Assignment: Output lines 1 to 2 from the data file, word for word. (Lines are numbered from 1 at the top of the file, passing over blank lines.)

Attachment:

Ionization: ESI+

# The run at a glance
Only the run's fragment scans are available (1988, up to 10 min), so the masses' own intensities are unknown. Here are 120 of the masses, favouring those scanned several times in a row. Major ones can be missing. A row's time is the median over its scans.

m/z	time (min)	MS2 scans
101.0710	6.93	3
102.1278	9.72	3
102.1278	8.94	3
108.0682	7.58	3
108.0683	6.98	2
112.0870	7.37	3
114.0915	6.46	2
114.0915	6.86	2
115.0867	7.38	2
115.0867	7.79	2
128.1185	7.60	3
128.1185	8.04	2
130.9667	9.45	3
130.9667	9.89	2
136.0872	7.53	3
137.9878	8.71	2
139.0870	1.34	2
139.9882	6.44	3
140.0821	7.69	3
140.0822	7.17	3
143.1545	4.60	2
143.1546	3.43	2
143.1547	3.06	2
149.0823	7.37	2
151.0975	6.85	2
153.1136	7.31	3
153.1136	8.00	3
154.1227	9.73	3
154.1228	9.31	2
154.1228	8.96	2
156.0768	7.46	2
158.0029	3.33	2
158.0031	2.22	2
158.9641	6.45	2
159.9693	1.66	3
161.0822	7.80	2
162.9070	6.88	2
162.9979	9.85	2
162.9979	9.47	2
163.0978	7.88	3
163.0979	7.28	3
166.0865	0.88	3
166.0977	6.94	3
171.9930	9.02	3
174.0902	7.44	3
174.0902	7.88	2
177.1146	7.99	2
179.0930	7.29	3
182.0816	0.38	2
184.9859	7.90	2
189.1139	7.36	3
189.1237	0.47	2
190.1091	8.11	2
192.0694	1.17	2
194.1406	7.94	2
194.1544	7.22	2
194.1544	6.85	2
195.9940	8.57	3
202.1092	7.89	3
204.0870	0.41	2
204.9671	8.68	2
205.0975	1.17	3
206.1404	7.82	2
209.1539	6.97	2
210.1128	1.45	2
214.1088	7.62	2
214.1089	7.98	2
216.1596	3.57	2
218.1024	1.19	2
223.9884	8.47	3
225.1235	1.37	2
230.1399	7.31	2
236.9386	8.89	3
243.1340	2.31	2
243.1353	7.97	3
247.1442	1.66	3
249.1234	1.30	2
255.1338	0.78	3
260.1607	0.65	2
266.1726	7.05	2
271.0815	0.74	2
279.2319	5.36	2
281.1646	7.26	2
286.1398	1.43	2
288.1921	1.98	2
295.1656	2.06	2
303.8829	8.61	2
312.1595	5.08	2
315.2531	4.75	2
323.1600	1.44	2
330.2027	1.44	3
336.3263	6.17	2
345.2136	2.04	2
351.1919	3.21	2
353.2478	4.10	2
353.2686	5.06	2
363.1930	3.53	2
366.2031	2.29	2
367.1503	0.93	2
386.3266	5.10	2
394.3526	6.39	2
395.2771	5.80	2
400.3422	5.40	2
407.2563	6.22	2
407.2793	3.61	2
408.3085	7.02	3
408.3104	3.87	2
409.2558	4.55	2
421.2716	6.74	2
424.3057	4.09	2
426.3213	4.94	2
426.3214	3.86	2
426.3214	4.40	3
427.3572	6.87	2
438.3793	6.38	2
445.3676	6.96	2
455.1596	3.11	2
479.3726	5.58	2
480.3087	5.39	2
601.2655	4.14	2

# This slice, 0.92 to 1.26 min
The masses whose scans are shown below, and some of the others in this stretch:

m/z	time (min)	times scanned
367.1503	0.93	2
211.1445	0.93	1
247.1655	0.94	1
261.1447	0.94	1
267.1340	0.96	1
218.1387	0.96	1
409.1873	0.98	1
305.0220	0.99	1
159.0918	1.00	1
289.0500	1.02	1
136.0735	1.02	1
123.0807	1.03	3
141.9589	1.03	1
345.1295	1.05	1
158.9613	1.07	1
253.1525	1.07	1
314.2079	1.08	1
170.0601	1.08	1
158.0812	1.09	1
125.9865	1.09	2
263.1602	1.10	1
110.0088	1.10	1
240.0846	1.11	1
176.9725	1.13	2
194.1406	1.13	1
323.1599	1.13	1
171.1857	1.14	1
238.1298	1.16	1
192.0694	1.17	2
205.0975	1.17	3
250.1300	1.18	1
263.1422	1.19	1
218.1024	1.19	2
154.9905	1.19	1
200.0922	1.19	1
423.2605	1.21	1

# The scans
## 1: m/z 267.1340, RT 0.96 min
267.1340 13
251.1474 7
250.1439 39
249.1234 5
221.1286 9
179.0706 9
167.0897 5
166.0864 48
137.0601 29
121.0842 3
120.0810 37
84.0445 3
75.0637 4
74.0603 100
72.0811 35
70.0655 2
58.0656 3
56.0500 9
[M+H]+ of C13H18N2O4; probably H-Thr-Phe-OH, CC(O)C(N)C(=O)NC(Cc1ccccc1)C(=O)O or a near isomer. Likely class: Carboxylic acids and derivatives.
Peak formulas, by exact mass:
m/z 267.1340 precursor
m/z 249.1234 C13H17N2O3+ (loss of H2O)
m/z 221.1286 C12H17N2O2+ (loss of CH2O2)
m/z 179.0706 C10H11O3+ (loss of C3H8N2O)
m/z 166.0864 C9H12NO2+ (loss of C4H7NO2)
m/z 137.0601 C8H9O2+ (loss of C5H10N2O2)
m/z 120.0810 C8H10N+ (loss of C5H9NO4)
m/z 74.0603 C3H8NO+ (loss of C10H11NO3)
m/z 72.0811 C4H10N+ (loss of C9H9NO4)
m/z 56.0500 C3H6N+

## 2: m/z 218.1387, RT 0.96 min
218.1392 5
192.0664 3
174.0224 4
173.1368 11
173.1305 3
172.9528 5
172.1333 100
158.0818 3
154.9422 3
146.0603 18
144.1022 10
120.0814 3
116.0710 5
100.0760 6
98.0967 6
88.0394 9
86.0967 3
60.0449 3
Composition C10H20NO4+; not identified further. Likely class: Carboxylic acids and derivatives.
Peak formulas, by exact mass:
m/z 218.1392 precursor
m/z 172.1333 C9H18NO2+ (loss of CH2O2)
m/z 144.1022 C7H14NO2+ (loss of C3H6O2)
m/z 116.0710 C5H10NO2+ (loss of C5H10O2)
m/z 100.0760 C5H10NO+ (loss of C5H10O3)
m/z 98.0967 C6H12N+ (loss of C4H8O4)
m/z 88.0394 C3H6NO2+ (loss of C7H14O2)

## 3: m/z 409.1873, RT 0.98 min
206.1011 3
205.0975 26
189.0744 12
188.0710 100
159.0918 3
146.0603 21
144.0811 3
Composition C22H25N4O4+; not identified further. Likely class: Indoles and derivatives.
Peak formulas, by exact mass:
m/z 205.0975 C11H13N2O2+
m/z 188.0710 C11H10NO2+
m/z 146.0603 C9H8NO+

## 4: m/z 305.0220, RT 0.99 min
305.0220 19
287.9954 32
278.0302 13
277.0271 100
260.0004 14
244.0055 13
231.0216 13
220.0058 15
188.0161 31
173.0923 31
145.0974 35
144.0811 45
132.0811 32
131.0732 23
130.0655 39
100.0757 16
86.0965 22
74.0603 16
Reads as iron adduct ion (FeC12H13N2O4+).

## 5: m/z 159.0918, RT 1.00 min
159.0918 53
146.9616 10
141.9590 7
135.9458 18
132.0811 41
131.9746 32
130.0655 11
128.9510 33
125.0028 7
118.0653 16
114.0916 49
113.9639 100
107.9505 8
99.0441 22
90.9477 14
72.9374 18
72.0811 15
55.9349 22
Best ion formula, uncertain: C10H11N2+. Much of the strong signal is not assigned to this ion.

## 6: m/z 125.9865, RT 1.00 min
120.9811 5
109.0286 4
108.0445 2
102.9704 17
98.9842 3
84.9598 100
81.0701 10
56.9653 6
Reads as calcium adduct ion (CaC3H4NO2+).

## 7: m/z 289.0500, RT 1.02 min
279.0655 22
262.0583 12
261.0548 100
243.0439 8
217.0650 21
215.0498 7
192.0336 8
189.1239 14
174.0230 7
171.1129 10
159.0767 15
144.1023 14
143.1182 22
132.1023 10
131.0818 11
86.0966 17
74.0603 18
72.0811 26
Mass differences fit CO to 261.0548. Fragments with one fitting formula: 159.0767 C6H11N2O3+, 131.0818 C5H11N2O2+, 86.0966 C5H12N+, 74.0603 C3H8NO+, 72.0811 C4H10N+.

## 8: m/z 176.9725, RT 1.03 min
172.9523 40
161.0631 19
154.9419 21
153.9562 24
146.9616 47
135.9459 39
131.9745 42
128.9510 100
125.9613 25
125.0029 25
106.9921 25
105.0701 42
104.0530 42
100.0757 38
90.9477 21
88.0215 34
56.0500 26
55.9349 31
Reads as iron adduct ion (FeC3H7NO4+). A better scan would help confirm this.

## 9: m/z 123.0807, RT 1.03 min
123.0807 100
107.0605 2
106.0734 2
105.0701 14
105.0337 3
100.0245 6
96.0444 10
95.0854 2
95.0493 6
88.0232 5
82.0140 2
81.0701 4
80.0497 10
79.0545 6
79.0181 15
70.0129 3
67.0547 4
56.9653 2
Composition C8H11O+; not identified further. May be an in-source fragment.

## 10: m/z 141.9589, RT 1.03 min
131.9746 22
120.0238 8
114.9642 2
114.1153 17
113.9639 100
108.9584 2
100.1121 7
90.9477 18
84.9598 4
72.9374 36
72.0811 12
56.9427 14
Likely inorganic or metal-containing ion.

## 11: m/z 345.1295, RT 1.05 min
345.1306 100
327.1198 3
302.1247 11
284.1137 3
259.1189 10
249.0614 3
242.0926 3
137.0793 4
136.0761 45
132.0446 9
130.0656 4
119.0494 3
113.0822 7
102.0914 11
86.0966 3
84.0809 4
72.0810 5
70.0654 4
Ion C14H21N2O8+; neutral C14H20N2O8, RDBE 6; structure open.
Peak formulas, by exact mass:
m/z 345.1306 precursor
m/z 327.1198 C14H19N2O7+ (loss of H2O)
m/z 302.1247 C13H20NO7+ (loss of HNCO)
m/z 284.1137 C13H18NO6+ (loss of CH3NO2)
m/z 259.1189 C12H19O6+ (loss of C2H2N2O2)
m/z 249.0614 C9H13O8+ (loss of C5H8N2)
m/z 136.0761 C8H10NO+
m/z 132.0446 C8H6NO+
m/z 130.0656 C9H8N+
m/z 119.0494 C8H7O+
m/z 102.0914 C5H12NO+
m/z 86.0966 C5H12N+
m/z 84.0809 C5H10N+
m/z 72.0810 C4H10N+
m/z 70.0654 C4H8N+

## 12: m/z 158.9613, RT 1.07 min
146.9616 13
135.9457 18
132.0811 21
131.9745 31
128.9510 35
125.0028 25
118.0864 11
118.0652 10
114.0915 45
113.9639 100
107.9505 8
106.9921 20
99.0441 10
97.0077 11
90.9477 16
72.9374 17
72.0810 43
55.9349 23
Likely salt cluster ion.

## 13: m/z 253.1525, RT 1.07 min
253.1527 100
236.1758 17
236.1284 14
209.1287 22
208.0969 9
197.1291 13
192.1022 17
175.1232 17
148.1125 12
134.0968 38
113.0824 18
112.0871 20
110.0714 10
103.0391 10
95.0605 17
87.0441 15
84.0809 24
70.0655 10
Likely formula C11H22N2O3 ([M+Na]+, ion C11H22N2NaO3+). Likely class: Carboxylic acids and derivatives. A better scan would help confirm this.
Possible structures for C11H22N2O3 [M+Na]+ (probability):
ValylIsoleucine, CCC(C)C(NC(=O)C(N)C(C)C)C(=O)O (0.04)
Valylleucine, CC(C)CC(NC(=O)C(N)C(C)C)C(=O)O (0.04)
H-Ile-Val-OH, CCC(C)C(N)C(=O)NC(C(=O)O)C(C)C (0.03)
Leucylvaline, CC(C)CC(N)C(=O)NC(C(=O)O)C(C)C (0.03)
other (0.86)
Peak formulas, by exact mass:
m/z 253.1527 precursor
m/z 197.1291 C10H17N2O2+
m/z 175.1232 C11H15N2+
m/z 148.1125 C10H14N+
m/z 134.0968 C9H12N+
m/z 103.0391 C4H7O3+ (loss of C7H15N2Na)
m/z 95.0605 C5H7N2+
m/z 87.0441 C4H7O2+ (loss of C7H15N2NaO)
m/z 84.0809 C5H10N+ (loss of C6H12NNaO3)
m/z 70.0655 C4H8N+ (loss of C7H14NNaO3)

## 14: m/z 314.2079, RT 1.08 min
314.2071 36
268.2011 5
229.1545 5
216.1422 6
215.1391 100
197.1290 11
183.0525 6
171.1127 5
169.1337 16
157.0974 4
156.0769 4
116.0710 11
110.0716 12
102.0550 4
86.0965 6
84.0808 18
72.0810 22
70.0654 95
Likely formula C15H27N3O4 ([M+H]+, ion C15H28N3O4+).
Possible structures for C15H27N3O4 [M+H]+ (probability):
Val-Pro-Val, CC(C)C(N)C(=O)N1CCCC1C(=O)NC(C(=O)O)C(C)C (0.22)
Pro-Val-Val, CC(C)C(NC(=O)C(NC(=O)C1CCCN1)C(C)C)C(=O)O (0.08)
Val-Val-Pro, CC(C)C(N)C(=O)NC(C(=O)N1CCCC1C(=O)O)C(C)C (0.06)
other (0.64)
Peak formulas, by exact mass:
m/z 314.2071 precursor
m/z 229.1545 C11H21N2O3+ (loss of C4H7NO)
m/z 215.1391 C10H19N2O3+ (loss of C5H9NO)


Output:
Ionization: ESI+

# The run at a glance